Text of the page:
Amazon’s front page today is announcing that the Kindle is back in stock. They also provide a link to Jeff Bezos’ annual letter to Amazon shareholders, which is dedicated to his thoughts about the Kindle. Nothing earth shattering, though I do think he tries to get to the heart of the question about why someone would buy a Kindle when they already own both a Blackberry and a desktop or notebook computer. After the obligatory reference to Gutenberg, Bezos writes:
Lately, networked tools such as desktop computers, laptops, cell phones and PDAs have changed us too. They’ve shifted us more toward information snacking, and I would argue toward shorter attention spans. I value my BlackBerry–I’m convinced it makes me more productive–but I don’t want to read a three-hundred-page document on it. Nor do I want to read something hundreds of pages long on my desktop computer or my laptop. As I’ve already mentioned in this letter, people do more of what’s convenient and friction-free. If our tools make information snacking easier, we’ll shift more toward information snacking and away from long-form reading. Kindle is purpose-built for long-form reading. We hope Kindle and its successors may gradually and incrementally move us over years into a world with longer spans of attention, providing a counterbalance to the recent proliferation of info-snacking tools.
This is an interesting way to position Kindle or any eBook reader–the competition isn’t the other devices per se but the habits these other devices have accommodated. This is true, I suppose, but I still think that devices will emerge that support both kinds of information consumption–the short form and the long form. What’s missing in Kindle, interestingly, are some features that would make “information snacking” also possible–and useful. As David Guenette pointed out, the Kindle could have readily added MP3 support (“It has the ICs and jacks for playing MP3 files, but no playlist management, nor–absurdly enough, considering that Amazon is set up to sell things like music–any iTunes-like music downloading.”) Plus the idea of paying to read a blog that is otherwise free on the Web is just silly.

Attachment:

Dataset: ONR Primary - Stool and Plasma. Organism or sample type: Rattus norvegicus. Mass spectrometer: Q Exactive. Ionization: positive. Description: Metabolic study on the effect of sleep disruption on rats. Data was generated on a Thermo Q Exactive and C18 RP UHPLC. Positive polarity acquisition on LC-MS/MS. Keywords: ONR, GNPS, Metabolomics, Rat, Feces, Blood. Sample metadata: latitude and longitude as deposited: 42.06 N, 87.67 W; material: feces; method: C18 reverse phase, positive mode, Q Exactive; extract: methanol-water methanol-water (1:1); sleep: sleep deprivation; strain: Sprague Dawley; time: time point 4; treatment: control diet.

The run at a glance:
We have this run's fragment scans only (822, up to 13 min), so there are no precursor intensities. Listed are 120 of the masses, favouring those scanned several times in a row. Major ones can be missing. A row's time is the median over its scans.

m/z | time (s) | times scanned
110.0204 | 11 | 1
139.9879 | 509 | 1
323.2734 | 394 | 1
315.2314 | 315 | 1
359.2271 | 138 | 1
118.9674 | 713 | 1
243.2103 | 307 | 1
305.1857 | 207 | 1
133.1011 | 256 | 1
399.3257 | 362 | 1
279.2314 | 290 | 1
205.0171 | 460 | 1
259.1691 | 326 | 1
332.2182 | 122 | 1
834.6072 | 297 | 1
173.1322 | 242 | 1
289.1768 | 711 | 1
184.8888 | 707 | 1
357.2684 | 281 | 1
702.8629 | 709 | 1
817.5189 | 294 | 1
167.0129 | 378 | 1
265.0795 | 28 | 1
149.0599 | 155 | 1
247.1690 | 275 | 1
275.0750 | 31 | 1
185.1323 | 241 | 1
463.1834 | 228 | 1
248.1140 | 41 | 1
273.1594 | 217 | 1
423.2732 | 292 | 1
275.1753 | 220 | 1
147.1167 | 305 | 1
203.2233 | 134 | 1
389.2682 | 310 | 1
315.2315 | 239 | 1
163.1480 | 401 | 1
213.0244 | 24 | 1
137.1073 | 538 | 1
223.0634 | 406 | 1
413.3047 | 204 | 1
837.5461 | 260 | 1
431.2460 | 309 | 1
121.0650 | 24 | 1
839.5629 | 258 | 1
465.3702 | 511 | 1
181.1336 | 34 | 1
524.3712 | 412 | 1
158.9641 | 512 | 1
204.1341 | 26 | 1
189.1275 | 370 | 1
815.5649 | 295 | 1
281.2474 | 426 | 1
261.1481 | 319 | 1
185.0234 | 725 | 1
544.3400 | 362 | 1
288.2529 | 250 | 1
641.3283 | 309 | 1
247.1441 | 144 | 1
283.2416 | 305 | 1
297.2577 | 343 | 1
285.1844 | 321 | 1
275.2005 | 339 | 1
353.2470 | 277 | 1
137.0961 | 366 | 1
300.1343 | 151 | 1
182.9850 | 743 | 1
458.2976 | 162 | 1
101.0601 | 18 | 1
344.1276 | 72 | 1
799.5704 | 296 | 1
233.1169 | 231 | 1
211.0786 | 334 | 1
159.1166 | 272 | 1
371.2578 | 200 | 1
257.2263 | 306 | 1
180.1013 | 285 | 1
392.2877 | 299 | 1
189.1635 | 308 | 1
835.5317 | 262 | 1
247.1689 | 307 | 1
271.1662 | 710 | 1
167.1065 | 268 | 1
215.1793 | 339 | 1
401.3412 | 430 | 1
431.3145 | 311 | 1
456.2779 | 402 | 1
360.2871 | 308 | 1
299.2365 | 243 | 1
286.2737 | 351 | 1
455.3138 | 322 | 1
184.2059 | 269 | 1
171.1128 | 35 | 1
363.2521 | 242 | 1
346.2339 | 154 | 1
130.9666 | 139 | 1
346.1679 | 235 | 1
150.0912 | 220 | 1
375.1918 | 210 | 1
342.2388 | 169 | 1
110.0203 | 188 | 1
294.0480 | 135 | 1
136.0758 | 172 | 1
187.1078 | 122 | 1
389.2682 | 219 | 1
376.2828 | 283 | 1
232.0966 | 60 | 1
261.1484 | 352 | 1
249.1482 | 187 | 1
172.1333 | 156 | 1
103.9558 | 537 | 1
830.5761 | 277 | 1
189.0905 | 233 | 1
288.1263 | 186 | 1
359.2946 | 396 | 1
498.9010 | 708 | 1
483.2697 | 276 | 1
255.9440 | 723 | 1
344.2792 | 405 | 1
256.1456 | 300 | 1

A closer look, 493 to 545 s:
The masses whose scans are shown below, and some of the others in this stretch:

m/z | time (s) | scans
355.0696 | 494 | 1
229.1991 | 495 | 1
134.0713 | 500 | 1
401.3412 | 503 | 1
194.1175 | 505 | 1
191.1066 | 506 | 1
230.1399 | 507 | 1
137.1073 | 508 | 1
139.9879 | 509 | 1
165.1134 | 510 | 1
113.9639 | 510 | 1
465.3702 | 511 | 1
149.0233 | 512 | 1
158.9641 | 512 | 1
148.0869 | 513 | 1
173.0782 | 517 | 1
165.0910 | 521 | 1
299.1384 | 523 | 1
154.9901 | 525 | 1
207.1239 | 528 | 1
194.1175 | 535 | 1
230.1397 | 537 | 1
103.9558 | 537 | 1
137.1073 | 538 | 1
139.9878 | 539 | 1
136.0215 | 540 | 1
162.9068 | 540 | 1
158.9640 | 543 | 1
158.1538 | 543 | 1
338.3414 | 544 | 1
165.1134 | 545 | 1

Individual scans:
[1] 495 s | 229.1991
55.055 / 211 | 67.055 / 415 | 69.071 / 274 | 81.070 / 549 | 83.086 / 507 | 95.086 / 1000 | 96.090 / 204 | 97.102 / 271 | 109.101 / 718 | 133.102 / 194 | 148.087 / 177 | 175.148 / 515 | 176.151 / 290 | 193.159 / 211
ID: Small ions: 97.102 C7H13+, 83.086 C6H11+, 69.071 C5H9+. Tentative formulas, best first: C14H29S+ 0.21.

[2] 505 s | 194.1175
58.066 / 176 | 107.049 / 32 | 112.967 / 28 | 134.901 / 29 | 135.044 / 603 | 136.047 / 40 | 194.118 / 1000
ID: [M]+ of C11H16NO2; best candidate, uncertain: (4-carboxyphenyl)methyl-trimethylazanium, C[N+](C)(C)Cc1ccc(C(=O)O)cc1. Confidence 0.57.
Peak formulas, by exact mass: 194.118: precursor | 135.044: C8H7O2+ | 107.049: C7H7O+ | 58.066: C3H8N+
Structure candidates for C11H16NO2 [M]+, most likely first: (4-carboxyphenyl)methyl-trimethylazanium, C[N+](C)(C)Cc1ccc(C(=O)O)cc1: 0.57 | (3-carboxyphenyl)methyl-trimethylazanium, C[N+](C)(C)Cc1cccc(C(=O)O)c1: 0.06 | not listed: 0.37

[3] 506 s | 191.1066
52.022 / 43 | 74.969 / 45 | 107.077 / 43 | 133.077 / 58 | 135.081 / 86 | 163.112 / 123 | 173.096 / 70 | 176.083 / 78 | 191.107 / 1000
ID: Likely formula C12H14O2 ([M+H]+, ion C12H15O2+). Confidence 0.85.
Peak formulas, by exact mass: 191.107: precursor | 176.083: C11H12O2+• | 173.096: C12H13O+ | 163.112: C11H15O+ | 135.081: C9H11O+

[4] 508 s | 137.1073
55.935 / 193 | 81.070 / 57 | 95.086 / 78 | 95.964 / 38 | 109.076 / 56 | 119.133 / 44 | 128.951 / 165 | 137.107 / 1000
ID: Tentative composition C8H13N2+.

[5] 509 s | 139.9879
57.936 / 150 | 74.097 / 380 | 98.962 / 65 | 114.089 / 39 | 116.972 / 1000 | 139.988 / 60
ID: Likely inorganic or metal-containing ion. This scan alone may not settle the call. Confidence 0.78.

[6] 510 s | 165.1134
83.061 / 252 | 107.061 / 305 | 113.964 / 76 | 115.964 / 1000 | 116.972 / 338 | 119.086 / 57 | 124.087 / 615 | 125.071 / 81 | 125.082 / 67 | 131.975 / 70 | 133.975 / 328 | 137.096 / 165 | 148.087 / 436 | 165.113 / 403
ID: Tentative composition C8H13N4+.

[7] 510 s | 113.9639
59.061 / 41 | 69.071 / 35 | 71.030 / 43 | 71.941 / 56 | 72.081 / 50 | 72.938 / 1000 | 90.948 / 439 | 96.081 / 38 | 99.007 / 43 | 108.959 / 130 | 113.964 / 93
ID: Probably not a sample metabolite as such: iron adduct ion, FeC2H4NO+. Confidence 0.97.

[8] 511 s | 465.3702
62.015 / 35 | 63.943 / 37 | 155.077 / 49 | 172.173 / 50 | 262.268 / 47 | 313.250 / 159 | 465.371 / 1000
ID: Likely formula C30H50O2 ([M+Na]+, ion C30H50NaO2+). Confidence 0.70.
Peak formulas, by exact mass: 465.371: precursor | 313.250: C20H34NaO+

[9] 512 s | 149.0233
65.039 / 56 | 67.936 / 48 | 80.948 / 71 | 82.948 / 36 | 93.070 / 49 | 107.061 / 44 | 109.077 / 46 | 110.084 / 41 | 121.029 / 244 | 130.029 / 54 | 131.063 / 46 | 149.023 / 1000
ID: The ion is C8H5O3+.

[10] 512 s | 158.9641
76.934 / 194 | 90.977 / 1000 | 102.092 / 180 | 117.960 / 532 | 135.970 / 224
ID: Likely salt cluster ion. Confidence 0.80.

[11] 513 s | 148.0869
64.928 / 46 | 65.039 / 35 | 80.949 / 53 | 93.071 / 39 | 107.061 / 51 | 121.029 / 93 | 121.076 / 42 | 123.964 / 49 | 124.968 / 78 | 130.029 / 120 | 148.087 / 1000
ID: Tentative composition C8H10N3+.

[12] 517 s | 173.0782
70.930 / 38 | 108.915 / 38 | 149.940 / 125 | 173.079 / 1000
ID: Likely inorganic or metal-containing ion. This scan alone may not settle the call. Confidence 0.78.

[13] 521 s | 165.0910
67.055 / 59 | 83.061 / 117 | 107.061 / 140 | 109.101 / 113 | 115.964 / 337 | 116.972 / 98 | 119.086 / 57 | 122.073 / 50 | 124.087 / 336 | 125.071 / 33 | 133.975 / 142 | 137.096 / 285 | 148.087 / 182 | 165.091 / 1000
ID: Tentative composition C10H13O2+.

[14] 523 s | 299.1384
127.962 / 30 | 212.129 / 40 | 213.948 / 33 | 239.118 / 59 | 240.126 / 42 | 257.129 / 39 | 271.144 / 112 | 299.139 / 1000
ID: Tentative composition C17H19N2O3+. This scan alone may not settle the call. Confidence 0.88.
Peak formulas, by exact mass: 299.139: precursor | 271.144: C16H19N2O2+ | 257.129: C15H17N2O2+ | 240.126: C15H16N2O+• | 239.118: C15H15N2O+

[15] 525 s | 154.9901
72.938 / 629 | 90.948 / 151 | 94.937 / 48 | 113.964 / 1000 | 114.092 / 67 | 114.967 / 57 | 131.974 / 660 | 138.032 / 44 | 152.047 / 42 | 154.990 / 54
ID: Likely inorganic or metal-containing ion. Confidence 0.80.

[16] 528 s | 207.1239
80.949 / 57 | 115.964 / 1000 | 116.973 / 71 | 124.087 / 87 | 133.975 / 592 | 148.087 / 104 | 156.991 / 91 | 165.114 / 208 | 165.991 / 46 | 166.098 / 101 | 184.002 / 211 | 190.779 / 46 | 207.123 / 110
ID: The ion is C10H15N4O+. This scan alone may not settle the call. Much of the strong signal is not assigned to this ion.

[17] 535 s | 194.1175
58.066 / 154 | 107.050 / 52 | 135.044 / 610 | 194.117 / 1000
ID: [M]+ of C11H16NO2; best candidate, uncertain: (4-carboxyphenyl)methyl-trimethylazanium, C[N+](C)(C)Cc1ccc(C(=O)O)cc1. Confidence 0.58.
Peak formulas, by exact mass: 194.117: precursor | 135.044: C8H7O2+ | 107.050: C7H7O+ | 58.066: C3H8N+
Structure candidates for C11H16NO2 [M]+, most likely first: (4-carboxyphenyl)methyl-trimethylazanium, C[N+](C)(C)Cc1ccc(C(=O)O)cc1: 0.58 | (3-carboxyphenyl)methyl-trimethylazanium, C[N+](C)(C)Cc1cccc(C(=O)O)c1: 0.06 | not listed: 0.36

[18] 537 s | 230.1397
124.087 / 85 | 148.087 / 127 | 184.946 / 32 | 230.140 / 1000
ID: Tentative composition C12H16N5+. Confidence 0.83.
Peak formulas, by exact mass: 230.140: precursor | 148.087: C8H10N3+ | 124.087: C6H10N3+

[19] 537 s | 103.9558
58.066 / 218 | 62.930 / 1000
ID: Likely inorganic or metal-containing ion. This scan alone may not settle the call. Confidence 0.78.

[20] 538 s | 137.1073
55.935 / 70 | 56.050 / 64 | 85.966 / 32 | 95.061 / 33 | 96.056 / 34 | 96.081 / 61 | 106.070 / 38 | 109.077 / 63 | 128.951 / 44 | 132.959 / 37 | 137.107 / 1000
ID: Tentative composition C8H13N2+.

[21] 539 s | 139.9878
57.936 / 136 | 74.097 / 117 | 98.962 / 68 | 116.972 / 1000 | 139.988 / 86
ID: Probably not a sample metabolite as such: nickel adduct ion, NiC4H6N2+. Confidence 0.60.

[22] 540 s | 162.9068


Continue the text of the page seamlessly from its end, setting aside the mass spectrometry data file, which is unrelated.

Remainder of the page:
So we are still left with, as David calls it, the “additional device conundrum.” I have been using an eBook reader lately, and enjoying it, but there are limitations with that one and what I can read on it. I want to be able to read, at minimum, books, magazines, newspapers, blogs, general web sites, and a wide range of personal content including but not limited to Word, HTML, PDF, and XML formats. I want it to be brain-dead easy to download and access new content. As David points out, I also want multimedia. And I want a level of interactivity to include links, forms, and feedback. I want it to be cheap, powerful, and sturdy, and I want the reading experience to be superior to my notebook computer in terms of size, weight, portability, and readability. In other words, I want something like the Kindle in form factor that behaves much like a really good notebook computer.
Is that too much to ask?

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